Being able to quantify the scope of how the criminal justice system has affected families will be especially important in policy advocacy. The research could also reframe the dialogue around criminal justice reform. “It doesn’t only involve police and those who are incarcerated,” says Enns. “There are over two million kids in the United States who have a parent incarcerated. The data will help illustrate this broad scope of impact of the criminal justice system.”
The Roper Center for Public Opinion Research, for which Enns is the executive director, will house the data so that other researchers will have access for future projects.
How Money Influences What Politicians Say
In another project, Enns is looking at how money affects what politicians say, particularly around an issue like economic inequality, which receives less media coverage.
Enns, with collaborators at University of Tennessee and Penn State, is tracking what individual members of Congress say on the congressional record and linking that data to their campaign donations. The researchers are looking to see if members’ campaign donations affect what issues they speak about in Congress.
The researchers have divided campaign donations into two categories: corporate funding and labor donations. Labor donations act as a proxy for working class interest, while corporate donations signal corporate interest.
So far, Enns says they’ve found clear evidence that mentions topics such as inequality and wage increases where a Congress member has more money from labor. And they found that talk about upper class interests correspond more with higher corporate donations.
“If politicians are not talking about it, it’s not nearly as much on the public’s mind.”
This is particularly important because what politicians talk about influences the political agenda. “If something is never spoken about, nothing can happen,” says Enns. “If something is spoken about a lot, it doesn’t guarantee something will happen, but it’s more likely to get the initial momentum to start something and carry it through.”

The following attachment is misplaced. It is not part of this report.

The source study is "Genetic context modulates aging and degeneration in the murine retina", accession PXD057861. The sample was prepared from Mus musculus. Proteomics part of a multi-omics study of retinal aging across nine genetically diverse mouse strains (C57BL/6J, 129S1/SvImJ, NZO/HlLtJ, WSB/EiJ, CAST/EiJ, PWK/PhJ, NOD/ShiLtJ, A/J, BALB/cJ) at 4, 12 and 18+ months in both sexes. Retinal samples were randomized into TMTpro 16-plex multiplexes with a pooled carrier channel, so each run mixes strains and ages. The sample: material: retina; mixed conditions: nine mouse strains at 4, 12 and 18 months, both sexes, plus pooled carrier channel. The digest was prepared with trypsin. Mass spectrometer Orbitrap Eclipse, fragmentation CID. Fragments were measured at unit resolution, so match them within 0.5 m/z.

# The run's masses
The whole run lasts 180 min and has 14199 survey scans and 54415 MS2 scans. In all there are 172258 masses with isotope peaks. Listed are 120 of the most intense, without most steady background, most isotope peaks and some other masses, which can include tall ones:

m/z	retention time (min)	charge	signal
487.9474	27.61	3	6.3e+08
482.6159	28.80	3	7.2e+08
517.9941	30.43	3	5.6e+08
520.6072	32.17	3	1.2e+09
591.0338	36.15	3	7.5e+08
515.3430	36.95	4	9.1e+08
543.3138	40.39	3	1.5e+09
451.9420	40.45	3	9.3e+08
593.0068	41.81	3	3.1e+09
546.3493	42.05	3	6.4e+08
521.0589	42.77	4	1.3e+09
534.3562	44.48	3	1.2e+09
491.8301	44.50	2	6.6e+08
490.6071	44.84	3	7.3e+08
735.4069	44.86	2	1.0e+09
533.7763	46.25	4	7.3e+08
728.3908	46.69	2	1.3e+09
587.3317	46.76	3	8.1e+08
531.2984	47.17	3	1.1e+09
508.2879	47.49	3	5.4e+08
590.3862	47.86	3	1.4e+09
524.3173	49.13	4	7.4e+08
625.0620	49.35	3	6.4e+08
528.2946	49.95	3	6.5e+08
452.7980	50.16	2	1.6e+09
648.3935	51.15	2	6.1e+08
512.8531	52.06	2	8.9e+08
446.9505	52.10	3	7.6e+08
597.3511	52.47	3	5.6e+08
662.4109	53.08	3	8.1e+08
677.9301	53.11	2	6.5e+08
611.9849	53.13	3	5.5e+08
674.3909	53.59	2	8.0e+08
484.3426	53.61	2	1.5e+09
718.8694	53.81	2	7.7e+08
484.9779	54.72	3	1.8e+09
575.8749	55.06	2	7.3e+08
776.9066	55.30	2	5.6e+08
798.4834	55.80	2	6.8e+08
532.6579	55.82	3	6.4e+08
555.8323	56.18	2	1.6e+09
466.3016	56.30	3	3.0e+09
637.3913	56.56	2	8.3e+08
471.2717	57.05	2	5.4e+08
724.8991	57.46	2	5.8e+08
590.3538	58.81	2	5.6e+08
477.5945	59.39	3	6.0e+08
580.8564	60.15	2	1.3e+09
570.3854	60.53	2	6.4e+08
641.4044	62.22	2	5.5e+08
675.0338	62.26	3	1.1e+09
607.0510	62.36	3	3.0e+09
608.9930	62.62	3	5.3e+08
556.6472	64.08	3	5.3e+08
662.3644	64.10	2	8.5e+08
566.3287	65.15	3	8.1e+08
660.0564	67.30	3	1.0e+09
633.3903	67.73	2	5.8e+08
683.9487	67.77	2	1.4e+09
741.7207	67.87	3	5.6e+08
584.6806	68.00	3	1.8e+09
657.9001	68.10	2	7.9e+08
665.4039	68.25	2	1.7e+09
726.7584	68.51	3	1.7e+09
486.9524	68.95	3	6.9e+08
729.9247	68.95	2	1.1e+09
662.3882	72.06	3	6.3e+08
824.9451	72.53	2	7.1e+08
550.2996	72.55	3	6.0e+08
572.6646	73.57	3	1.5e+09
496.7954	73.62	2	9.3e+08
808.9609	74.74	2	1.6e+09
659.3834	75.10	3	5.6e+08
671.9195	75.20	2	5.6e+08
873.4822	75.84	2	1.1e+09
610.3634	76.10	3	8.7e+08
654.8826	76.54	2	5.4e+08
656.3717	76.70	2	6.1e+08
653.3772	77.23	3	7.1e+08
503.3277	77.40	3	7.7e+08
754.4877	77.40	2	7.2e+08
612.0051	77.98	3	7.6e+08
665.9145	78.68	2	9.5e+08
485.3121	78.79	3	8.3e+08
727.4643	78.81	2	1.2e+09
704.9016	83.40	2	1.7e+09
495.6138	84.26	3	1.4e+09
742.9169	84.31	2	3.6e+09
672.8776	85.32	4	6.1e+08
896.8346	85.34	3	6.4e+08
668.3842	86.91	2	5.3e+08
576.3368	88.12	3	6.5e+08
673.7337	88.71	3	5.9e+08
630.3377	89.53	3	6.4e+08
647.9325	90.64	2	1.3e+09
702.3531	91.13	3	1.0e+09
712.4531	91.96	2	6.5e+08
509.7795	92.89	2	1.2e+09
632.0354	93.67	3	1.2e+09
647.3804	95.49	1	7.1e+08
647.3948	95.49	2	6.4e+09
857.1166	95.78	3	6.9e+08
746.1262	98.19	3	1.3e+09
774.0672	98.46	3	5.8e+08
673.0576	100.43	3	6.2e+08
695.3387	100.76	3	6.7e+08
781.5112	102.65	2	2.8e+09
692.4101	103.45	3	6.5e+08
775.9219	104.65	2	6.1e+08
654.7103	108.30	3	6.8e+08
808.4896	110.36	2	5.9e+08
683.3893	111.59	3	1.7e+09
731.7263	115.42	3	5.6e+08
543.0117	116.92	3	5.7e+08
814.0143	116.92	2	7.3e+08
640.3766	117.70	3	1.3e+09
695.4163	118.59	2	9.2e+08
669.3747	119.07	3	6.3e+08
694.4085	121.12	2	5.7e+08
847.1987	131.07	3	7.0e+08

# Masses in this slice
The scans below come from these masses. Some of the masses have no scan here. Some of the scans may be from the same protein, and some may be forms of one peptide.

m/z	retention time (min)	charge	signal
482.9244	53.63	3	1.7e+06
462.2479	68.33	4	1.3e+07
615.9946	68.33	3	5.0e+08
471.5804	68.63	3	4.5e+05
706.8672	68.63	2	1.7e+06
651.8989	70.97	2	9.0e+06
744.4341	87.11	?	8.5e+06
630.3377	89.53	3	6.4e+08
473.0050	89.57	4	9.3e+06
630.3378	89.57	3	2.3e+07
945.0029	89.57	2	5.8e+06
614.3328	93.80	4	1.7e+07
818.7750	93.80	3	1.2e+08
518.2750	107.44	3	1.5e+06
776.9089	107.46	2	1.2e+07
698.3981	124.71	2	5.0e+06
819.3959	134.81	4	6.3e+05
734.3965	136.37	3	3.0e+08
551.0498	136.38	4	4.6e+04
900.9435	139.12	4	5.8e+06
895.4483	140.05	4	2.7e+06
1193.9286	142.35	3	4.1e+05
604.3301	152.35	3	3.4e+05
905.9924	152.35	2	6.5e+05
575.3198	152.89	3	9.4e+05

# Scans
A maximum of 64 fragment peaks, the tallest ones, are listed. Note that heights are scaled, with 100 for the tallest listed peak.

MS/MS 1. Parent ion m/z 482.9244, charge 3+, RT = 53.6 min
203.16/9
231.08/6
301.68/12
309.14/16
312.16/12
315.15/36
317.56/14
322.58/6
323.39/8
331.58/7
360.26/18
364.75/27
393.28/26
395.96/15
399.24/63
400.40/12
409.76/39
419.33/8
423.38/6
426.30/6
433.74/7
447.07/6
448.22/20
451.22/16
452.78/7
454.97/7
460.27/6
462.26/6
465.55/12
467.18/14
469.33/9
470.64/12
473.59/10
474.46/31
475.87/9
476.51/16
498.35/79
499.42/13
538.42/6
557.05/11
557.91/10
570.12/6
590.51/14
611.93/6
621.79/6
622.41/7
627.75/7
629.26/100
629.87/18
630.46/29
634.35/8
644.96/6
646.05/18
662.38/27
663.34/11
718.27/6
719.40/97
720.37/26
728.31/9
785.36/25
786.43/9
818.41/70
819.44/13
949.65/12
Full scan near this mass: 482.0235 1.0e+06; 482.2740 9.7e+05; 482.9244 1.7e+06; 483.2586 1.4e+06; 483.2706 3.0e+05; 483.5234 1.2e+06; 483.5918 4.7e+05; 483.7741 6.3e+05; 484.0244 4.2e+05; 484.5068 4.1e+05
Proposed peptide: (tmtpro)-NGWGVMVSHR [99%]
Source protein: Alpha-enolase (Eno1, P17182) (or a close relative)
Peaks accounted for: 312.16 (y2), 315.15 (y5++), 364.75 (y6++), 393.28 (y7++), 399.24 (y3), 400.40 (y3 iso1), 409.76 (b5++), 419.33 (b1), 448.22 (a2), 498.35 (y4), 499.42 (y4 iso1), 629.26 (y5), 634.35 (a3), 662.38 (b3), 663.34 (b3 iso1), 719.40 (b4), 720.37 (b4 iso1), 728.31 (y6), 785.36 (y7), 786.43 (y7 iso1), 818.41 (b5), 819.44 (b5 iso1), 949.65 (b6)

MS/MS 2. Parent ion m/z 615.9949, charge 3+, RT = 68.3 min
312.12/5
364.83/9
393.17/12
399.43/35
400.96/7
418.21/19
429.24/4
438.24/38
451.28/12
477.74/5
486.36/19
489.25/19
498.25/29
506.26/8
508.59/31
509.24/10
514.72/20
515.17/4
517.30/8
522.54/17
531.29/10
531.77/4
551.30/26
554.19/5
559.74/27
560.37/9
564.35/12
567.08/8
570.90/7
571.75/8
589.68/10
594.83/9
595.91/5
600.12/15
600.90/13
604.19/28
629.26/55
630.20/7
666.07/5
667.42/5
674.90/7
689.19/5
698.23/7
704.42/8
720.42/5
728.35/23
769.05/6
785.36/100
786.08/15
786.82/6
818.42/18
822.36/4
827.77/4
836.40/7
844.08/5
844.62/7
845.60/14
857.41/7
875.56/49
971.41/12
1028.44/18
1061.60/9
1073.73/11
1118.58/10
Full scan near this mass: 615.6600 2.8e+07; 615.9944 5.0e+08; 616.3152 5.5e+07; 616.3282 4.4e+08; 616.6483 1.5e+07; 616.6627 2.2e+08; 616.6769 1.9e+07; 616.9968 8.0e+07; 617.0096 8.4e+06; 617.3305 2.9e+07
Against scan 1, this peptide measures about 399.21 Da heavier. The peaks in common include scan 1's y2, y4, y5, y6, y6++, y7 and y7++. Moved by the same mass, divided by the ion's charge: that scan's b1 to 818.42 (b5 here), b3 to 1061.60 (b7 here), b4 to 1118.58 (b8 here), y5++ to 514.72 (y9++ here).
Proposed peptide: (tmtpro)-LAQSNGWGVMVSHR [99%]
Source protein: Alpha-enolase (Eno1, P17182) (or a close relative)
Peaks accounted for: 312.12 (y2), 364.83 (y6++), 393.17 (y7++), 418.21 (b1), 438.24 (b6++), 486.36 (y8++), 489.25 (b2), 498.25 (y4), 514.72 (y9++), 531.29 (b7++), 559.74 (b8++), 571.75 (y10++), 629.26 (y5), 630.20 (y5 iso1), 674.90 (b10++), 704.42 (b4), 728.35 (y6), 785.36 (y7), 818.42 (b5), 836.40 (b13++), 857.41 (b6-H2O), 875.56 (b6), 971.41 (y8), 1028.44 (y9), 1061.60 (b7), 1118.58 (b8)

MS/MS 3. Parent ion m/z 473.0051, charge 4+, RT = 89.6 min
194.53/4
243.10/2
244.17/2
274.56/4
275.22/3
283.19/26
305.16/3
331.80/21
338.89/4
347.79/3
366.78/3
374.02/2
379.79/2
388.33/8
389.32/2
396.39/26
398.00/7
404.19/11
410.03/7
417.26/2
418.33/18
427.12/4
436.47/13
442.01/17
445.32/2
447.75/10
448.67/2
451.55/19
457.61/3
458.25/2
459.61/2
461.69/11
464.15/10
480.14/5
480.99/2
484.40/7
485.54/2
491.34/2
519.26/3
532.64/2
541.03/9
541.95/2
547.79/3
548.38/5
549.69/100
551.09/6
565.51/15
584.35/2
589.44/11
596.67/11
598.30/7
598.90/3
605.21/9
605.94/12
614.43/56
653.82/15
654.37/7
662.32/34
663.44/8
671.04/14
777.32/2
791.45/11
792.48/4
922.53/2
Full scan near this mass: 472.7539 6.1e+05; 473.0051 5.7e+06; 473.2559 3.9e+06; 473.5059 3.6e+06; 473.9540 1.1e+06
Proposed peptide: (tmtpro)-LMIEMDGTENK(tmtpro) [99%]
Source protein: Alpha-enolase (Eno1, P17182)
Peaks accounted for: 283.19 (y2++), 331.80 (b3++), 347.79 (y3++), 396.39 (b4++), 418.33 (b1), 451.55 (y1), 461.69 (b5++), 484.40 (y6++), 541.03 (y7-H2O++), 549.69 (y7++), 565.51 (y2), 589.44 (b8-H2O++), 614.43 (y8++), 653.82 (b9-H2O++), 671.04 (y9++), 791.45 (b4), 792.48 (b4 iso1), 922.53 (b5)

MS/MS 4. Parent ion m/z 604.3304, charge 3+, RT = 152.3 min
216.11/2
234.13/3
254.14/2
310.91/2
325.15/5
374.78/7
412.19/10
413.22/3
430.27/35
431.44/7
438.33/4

Enns is interested in how this feeds into public opinion and political will. Unlike crime, an issue such as rising inequality is more difficult to report on and appears less in the news. This gives politicians more influence in how the public perceives this type of economic issue.
“If politicians are not talking about it, it’s not nearly as much on the public’s mind,” says Enns. “It’s all back to this original question: Why don’t we implement the policies we know to work? Where is the political will? And how does public opinion fit into that?”
Cornell’s Collaborative Research in the Social Sciences
For much of Enns’ research, Cornell institutions have been critical in facilitating collaboration. For example, Enns’ and Wildeman’s research originated from an Institute for Social Science theme project on the causes and consequences of mass incarceration. Enns also continues to work with Jonathon Schuldt, Communication, who he first met years ago through Cornell’s University Courses program. They run a joint public opinion course, as well as have a grant from the Cornell Study of Inequality to conduct a 2018 midterm election survey.
“My first answer about collaboration is that it just sort of happens. We bump into each other and find common interests,” says Enns. “But no, the university is investing money to facilitate this. It wouldn’t have happened without a major institutional investment.”